The breed of dog is important when considering your goals for off leash training.

There are two categories of behaviors for a dog.  First, there are the learned behaviors.  He learns that there is a squirrel in one particular tree.  He learns that if he comes when called, he gets cuddles, loving and treats.  These behaviors can be reinforced or these can go extinct if not reinforced.

The other category of behaviors are intrinsic.  These things were bred into the dog or genetic to dogs.  Many dogs like to chase squirrels.  This desire is genetic.  Same with the (unfortunate) desire to roll in smelly things.  This is fun because it is fun.  It is in the DNA of a dog.  Changing these behaviors is much harder because you are going against the very nature of the dog.

How close a dog stays near you is a intrinsic behavior.  Changing it is to change the nature of the dog.

When you do off leash training, you may find you need to alter your expectations, based on the dog.  I run my dog off leash all the time.  I do so in a 700 acre state park and I use a GPS tracking collar on him.  He comes when called, but I need to use a whistle as he is often out of sight and earshot.  If my expectations for off leash training were to have the dog within a 5 yard circle when we went for a walk, I would be working against the grain.  I would be working against his internal motivations.  Possible?  Sure, but definitely an uphill battle, and if the dog likes to range, you'll need to be ever vigilant.

In the weeks ahead I hope to talk more explicitly about off leash training.  But the first step in that training is to evaluate your dog and determine a reasonable expectation based on the dog's own motivations.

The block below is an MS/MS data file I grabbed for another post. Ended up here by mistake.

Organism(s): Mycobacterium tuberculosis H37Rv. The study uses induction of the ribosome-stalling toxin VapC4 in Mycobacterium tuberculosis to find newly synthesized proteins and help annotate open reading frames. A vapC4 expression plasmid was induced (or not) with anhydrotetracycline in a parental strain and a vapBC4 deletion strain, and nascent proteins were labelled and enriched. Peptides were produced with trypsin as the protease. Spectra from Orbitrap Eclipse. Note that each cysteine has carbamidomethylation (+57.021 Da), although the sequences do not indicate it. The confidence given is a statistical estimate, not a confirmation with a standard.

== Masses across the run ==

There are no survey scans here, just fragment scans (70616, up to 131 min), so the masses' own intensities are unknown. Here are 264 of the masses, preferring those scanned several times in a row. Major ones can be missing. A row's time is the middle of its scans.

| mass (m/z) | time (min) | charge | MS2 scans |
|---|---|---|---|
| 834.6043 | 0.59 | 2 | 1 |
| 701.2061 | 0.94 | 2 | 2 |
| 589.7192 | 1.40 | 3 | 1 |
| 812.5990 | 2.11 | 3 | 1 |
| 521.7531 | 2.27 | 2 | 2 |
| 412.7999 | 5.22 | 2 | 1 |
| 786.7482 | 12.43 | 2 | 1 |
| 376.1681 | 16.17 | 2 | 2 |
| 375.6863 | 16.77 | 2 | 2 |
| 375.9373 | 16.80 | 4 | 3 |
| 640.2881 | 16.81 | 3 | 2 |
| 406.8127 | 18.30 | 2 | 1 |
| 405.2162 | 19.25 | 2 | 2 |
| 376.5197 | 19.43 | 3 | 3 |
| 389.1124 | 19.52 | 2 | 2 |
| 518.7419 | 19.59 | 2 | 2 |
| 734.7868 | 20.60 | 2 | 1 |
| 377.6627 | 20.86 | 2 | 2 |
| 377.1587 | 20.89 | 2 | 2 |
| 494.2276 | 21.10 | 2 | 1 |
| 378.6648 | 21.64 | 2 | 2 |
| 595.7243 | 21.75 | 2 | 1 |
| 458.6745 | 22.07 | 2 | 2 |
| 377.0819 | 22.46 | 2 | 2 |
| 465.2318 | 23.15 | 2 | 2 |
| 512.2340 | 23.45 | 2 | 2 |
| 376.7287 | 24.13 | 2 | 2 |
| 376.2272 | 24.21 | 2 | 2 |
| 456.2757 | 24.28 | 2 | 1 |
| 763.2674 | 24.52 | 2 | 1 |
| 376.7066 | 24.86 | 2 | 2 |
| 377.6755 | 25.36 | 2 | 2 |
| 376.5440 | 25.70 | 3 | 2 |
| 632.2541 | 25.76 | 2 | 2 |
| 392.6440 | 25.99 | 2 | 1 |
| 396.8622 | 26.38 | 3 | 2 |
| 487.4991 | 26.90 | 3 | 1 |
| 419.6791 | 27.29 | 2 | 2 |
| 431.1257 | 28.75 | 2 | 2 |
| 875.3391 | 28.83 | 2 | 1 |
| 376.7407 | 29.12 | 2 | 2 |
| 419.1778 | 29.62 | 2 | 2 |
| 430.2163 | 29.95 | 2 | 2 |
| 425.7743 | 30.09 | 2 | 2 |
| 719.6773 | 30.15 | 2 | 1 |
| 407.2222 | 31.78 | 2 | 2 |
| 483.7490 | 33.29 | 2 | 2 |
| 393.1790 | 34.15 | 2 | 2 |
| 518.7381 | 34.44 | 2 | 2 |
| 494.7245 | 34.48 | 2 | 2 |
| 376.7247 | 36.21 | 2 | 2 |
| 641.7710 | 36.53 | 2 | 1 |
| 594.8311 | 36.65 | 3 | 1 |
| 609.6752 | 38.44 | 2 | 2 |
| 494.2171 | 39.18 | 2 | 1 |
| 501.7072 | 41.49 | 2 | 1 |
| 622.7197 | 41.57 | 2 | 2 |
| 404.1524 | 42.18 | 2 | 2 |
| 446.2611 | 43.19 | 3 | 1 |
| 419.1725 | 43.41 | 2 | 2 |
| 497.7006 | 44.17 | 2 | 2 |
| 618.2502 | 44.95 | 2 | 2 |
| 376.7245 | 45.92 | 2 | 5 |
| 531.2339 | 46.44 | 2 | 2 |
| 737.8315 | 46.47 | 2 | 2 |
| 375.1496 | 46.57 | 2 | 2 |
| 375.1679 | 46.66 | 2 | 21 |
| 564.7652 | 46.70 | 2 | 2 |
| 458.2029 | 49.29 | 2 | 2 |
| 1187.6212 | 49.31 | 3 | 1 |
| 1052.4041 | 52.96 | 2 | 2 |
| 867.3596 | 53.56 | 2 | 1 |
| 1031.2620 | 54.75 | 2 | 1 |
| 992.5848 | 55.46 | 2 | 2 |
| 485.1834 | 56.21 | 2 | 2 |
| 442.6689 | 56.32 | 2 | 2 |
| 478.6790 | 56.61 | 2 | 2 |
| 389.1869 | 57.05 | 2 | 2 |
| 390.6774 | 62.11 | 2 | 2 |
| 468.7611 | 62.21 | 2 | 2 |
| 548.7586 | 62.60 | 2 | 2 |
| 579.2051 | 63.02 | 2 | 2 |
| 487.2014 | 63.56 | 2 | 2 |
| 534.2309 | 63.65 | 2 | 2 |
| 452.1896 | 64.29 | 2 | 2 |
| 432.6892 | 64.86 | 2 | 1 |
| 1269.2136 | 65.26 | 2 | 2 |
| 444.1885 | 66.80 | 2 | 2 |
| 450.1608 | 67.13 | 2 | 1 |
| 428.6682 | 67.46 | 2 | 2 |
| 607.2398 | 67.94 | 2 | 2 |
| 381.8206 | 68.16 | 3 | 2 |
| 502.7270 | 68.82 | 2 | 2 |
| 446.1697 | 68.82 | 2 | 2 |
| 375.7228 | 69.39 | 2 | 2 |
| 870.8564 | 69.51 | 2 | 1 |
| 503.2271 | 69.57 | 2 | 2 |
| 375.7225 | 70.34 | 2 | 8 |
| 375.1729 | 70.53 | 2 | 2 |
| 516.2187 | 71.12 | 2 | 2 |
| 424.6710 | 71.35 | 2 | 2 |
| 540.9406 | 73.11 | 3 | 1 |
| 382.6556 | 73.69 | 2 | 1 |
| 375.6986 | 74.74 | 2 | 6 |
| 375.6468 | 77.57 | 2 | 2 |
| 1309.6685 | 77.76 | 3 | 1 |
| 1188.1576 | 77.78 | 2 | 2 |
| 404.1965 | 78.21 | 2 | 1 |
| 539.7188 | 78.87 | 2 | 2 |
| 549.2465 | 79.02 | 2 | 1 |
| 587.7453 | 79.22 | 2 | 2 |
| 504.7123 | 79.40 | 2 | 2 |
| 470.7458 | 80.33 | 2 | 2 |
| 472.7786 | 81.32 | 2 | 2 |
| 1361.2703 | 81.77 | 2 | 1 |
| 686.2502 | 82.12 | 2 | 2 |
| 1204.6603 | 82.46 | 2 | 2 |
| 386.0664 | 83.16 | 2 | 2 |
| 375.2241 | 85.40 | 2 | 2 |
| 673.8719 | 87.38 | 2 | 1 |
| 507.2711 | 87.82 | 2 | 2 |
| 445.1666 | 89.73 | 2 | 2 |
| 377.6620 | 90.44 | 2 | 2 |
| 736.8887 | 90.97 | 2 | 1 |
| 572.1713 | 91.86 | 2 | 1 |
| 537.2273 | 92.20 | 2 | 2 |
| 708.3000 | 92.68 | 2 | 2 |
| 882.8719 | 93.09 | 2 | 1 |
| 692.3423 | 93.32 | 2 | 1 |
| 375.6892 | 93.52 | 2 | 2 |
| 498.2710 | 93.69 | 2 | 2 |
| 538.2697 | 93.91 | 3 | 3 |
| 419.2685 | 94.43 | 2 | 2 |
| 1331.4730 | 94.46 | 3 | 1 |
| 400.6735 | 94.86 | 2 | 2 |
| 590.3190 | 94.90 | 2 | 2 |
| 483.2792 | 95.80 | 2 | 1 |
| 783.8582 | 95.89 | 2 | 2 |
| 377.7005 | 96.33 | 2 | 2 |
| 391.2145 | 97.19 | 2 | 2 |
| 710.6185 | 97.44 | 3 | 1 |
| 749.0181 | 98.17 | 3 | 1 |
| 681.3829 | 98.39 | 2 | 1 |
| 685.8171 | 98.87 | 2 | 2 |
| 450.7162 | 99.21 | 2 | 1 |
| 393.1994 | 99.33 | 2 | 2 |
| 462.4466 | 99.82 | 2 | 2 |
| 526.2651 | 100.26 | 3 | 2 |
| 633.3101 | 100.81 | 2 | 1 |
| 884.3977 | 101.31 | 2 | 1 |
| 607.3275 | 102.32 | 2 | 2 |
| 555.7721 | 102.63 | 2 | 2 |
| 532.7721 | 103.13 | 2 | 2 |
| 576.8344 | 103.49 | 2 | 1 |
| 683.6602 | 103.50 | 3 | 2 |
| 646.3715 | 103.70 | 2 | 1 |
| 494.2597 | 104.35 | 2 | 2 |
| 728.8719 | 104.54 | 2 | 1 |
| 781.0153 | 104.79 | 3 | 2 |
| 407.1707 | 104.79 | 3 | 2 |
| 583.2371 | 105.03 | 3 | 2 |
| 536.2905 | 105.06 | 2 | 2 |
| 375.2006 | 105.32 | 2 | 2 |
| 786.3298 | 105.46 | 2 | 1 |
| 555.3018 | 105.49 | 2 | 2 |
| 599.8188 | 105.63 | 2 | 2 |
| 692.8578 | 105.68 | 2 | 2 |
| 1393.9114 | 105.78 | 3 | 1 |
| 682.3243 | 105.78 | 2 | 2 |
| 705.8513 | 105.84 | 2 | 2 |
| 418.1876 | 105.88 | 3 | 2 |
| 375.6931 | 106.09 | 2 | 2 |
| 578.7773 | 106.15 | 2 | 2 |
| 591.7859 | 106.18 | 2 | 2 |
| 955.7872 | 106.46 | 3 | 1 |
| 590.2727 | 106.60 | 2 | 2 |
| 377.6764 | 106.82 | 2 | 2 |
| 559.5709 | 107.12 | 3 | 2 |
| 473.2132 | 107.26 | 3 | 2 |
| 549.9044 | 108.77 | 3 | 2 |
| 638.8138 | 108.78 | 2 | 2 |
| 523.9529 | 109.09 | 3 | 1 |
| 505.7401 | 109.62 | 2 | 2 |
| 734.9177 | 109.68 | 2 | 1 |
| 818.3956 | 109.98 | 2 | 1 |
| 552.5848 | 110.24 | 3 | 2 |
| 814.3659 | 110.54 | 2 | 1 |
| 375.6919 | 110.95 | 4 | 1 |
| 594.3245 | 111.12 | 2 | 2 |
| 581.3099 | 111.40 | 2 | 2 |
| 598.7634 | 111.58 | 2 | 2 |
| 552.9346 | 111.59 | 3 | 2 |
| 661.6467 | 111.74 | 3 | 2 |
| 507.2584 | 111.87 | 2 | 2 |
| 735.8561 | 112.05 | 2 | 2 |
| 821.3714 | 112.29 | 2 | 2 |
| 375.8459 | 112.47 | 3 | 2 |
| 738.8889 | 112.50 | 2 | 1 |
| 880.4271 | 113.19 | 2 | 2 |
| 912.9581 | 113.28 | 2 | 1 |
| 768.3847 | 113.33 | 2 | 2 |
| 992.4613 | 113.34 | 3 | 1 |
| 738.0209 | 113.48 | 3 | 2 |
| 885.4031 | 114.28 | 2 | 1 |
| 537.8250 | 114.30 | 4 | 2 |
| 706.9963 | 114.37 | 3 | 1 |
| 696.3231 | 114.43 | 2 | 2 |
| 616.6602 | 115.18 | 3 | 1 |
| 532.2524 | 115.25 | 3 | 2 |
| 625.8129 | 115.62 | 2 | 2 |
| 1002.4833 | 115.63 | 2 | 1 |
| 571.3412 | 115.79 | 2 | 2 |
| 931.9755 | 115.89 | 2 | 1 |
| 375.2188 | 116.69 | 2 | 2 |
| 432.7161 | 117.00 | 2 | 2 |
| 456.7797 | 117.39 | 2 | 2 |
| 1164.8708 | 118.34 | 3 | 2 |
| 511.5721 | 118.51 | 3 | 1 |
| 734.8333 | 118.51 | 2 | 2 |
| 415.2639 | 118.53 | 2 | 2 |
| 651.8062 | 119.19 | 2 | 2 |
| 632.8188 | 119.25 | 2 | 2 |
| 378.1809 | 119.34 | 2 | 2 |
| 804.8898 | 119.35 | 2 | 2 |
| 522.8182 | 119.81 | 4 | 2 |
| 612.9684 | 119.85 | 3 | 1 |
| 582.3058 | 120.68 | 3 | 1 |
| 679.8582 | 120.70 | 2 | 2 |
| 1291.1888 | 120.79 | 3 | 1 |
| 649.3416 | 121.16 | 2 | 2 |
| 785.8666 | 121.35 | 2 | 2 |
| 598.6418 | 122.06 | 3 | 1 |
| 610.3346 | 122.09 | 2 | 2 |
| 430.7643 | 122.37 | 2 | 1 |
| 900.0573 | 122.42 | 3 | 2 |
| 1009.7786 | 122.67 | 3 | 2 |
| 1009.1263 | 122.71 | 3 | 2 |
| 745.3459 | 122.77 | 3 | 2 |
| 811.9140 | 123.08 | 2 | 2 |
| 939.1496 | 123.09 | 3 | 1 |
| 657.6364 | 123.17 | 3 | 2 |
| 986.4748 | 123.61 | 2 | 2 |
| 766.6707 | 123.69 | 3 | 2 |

Tuesday, March 22, 2016

Trained Retrieve: Progress With Non Force Fetch

I wanted to post an update about how the non force fetch trained retrieve is going for my dog.

fir0002 | [GFDL 1.2 (], via Wikimedia Commons
Progress has been happening in leaps and bounds lately.  Every day I delay in publishing this means I need to revise what the dog has accomplished.  I can toss the training object anywhere in the house and he will pick it up and bring it to hand.  This includes throwing it down the stairs into the basement.  In the back yard, he will run to get the object and bring it to hand.

I've also started "pile" work in the back yard.  Pile is a misnomer.  Several bumpers are placed on the ground a distance away from the dog.  The dog is sent repeatedly to fetch from the pile.

Since moving the show into the backyard, his enthusiasm for the trained retrieve has increased.  He was bored in the house, but will retrieve with enthusiasm in the backyard.

A point that I have tried to make before is the necessity of truly understanding what motivates your dog.  I have a certain "play" routine with the dog that is reserved for outside.  No play is available until after trained retrieve work is finished.  I think this playtime is what is really motivating the dog to participate.  Right now, this specific kind of play is more important that food rewards.